August 30, 2000

Bob DuCharme

HTML Web pages have played a big part in electronic publishing for some time now, and will continue to for several years. If you use XSLT as a system development tool, you may work on an application that needs to read or write HTML.

If your application is reading or writing the HTML flavor known as XHTML, a W3C Recommendation that describes itself in its spec as "a reformulation of HTML 4 as an XML 1.0 application," then there's nothing special to worry about: XHTML is perfectly good XML, just like anything else that XSLT can read or write. If your application is reading older legacy HTML or outputting HTML for use in older browsers, however, there are a few small problems to keep in mind and some simple techniques for getting around these problems.

HTML as Input

XSLT processors expect their input to be well-formed XML, and although HTML documents can be well-formed, but most aren't. For example, any Web browser would understand the following HTML document, but a number of things prevent it from being well-formed XML:



<h1>My Heading</H1>

<p>Here is the first paragraph.

<P>Here is the second.<br>

Second line of the second paragraph.

<IMG SRC=somepic.jpg>


  • The html start-tag lacks a corresponding end-tag.

  • The tags enclosing the h1 and body elements are not in a consistent case.

  • The value of the IMG element's SRC attribute isn't quoted.

  • The br and IMG elements' tags have no closing slash or matching end-tags to show that they're empty elements.

If a browsing program can still figure out what's what in this document and display it on a screen, it was inevitable that someone would write a utility to parse such a document and output a proper well-formed version. Dave Raggett of the W3C turned out to be that person, and luckily, his "HTML Tidy" program is free and available for many different platforms from the W3C's website. With the -asxml option added to the tidy program's command line--telling it to include closing slashes in empty elements--it turns the example above into the following well-formed XHTML document:

<?xml version="1.0"?>

<!DOCTYPE html PUBLIC "-//W3C//DTD XHTML 1.0 Strict//EN"


<html xmlns="">





<h1>My Heading</h1>

<p>Here is the first paragraph.</p>

<p>Here is the second.<br />

Second line of the second paragraph. <img src="somepic.jpg" /></p>



Writing an XSLT stylesheet to process this tidied-up version is no different from writing an XSLT stylesheet to process any other well-formed XML.

HTML as Output

A basic rule of XSLT is that your stylesheets must be well-formed. All tags must either be a member of a start- and end-tag pair or an empty element tag with its closing slash. Since the XSLT processor's output will reflect the structure of much of the stylesheet, this could be a problem when creating HTML to be read by older browsers.

While Internet Explorer 5 and Netscape Navigator 4 have no problem with a closing slash in empty HTML elements such as br, hr, and img, a browser like Navigator 3 won't know what to do with elements that have this closing slash--after all, when Navigator 3 was released, XML hadn't been invented yet.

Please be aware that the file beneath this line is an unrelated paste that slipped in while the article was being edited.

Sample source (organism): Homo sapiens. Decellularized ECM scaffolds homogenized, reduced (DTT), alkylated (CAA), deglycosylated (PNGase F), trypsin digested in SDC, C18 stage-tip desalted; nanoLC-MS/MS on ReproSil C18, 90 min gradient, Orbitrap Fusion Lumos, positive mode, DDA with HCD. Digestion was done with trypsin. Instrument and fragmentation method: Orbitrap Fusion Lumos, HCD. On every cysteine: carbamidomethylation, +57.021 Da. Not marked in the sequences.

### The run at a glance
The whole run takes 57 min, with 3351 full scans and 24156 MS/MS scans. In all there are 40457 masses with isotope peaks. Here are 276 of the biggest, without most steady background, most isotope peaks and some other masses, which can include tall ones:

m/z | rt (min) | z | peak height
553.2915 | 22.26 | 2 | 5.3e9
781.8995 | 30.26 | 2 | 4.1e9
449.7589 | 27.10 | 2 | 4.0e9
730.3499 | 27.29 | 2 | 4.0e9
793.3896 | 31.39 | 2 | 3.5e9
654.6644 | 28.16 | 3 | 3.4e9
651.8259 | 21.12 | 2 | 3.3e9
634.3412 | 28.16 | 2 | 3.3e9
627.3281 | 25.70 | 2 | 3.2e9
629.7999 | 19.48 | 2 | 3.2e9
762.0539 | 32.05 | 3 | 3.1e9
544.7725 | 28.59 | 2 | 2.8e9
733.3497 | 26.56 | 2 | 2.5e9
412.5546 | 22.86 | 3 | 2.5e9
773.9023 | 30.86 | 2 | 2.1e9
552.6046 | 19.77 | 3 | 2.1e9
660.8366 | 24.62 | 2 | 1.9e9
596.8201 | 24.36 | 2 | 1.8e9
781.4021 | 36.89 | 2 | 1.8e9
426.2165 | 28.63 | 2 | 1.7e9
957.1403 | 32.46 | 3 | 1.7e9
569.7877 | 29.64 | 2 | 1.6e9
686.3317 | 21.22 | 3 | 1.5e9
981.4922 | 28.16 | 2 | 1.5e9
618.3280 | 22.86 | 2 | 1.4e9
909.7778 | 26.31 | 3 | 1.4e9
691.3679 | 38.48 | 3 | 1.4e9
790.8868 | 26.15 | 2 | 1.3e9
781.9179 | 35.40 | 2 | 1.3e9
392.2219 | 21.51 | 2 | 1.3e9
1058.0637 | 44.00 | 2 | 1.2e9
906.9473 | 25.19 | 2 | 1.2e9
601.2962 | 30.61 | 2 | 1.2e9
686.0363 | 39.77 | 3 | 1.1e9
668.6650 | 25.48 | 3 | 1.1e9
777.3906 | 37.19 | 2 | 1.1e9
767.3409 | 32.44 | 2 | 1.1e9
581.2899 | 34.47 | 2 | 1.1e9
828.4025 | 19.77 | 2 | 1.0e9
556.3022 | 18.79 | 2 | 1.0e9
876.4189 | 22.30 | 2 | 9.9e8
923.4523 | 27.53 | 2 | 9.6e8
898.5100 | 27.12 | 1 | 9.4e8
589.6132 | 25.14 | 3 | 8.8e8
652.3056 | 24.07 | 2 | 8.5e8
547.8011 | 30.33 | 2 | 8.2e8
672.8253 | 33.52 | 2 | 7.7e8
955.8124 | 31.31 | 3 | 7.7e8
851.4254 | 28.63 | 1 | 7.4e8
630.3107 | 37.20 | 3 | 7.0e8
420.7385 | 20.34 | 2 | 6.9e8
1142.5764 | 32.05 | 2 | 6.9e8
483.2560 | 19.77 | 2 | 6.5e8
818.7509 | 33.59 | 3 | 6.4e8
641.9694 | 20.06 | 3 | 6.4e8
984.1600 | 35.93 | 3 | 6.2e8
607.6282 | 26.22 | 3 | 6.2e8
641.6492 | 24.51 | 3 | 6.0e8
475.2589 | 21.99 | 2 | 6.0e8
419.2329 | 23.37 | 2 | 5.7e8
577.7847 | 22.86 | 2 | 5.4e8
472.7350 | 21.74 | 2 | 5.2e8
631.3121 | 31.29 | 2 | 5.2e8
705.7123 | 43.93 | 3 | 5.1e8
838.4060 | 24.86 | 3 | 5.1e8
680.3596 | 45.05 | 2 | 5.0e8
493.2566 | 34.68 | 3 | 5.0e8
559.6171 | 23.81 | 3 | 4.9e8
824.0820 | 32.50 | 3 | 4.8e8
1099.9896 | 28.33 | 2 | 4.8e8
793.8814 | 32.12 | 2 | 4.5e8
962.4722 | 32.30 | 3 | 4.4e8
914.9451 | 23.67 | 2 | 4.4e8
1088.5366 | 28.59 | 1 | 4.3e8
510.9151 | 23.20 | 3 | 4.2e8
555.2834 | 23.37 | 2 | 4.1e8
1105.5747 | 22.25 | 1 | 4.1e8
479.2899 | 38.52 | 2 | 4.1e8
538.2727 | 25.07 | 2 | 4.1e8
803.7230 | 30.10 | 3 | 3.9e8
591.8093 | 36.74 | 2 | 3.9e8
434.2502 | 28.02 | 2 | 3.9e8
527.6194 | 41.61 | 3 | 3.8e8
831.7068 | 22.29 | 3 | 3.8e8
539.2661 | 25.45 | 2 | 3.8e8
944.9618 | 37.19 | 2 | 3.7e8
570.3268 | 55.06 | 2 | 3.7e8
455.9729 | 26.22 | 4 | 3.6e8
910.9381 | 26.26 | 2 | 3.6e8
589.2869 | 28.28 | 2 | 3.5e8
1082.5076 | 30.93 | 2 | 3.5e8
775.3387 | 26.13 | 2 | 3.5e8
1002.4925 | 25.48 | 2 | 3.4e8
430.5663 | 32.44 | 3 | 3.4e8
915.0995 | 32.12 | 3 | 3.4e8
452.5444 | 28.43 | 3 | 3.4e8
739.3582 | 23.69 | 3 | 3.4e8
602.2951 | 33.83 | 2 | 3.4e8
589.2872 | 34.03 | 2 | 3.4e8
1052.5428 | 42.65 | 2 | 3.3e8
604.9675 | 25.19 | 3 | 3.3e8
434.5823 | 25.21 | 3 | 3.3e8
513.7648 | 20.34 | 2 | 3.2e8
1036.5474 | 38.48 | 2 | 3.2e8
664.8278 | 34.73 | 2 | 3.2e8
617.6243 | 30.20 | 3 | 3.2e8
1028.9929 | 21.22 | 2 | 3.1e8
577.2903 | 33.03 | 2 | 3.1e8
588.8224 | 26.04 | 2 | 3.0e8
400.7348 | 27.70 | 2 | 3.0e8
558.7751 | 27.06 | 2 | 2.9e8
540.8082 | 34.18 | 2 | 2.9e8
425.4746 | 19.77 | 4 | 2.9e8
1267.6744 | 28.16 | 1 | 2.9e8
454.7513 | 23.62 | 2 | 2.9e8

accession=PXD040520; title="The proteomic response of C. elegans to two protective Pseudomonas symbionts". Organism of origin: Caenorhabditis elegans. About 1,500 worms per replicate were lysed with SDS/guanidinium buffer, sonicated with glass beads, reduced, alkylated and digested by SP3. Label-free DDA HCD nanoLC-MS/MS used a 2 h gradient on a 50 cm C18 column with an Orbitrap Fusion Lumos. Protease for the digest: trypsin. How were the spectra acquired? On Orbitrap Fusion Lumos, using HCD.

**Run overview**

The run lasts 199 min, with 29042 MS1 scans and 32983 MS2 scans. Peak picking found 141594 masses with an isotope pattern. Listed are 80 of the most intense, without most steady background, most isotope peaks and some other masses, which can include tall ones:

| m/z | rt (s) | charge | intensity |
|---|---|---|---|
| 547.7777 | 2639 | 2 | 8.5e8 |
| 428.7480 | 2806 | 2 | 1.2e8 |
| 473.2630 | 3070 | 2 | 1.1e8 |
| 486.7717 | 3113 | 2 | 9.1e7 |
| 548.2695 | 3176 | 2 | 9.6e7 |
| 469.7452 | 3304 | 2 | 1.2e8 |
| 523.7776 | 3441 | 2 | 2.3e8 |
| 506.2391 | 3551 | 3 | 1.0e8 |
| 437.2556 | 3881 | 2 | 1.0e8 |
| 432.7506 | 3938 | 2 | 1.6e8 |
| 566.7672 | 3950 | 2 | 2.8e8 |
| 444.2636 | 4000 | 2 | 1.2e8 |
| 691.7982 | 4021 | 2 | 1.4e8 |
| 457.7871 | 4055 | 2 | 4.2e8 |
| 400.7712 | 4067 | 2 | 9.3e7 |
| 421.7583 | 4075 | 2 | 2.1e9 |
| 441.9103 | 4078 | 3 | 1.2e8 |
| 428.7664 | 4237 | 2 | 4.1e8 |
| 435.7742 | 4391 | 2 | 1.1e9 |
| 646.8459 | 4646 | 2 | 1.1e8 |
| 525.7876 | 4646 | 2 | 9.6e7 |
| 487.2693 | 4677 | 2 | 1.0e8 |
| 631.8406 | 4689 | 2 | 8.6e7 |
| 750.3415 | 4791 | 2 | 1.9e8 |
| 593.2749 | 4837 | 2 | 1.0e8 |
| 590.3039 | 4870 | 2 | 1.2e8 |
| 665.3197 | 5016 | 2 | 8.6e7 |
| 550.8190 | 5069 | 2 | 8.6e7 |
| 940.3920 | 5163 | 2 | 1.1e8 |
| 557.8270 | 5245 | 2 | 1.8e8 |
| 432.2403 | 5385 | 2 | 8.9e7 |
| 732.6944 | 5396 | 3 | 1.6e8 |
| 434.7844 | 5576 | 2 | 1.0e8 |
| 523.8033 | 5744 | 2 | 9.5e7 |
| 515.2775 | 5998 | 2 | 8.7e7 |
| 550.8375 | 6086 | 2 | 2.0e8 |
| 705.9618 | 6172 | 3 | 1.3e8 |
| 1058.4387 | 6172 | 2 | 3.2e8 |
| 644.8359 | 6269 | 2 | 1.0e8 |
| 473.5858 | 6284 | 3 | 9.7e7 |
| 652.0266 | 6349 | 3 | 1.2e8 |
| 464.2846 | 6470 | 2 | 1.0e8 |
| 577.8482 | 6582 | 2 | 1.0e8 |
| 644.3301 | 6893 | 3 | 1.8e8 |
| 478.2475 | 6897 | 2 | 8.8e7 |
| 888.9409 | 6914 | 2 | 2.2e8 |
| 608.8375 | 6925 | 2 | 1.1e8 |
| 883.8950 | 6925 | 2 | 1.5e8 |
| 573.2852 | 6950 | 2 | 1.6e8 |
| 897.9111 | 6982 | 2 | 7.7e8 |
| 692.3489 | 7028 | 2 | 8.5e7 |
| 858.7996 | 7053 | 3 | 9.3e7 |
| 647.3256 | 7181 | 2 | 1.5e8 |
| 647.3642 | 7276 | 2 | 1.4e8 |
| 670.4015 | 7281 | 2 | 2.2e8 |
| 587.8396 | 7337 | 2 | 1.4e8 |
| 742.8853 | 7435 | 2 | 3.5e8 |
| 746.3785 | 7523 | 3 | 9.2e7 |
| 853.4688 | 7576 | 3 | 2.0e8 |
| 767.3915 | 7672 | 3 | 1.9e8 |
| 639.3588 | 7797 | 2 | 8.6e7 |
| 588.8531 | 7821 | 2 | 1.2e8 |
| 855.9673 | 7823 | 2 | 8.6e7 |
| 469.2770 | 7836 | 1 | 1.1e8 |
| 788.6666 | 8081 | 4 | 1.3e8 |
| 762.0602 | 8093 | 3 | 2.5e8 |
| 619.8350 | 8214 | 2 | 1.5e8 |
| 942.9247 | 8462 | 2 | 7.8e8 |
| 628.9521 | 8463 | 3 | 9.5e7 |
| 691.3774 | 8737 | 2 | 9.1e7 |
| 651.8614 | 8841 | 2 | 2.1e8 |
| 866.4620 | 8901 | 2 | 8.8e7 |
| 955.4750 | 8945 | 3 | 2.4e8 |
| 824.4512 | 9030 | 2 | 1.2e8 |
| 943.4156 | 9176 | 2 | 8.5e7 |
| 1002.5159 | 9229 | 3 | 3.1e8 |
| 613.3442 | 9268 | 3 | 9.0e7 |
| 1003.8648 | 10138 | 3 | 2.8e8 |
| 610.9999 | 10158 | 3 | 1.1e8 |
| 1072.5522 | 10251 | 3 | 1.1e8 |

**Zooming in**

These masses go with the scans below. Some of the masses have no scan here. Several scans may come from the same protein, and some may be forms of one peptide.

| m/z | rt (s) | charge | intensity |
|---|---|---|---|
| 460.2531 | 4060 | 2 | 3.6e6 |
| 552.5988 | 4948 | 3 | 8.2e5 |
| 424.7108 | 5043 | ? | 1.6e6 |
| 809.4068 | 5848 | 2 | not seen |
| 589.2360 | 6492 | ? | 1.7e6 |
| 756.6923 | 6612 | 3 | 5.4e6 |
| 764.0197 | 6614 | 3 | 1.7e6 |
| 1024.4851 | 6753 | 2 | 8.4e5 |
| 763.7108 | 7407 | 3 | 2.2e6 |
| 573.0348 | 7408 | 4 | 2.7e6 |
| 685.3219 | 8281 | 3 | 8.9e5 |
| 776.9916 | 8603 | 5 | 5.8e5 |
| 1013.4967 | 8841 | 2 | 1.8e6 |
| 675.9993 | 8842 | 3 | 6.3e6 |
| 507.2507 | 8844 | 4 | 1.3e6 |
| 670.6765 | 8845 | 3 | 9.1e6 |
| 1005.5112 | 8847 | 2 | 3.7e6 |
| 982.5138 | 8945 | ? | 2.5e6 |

If you're going to the trouble of converting your XML to HTML, you probably want to ensure that the widest selection of browsers can read the Web pages that you're creating, and the xsl:output element lets you do this. With its method attribute set to a value of "html", the xsl:output element in the following stylesheet tells the XSLT processor to represent empty HTML elements (area, base, basefont, br, col, frame, hr, img, input, isindex, link, meta and param, according to the XSLT spec) as a single tag with no closing slash.

<xsl:stylesheet xmlns:xsl="">

<xsl:output method="html"/>

<xsl:template match="poem">





<xsl:template match="title">



<xsl:template match="excerpt">




<xsl:template match="verse">




An XSLT processor using the stylesheet shown above will convert the following XML document:

<poem><title>From Book I</title>


<verse>Then with expanded wings he steers his flight</verse>

<verse>Aloft, incumbent on the dusky Air</verse>

<verse>that felt unusual weight, till on dry Land</verse>

<verse>He lights, if it were Land that ever burne'd</verse>

<verse>With solid, as the Lake with liquid fire;</verse>



<verse>For who can yet believe, though after loss</verse>

<verse>That all these puissant Leginos, whose exile</verse>

<verse>Hath emptied Heav'n, shall fail to re-ascend</verse>

<verse>Self-rais'd, and repossess their native seat.</verse>



to this:

<!DOCTYPE html PUBLIC "-//W3C//DTD HTML 4.0 Transitional//EN">



<h1>From Book I</h1>


Then with expanded wings he steers his flight<br>

Aloft, incumbent on the dusky Air<br>

that felt unusual weight, till on dry Land<br>

He lights, if it were Land that ever burne'd<br>

With solid, as the Lake with liquid fire;<br>




For who can yet believe, though after loss<br>

That all these puissant Leginos, whose exile<br>

Hath emptied Heav'n, shall fail to re-ascend<br>

Self-rais'd, and repossess their native seat.<br>





After converting each excerpt element to a p element, it adds an HTML hr element for a horizontal rule. After outputting the contents of each verse element it outputs an HTML br "break" element. Because the stylesheet itself must be well-formed, it includes both the start- and end-tags for the hr elements, and it uses a br element with a closing slash to show that it represents an empty element.

Because of the xsl:output element's method value in the stylesheet, the hr and br elements in the output above are single tags with no closing slash, just as they were in pre-XML styles of HTML. The document should pose no problem to any release of any Web browser.

Between Dave Raggett's Tidy program and the xsl:output element, you should be all set to incorporate old-fashioned HTML into your new XSLT-based systems!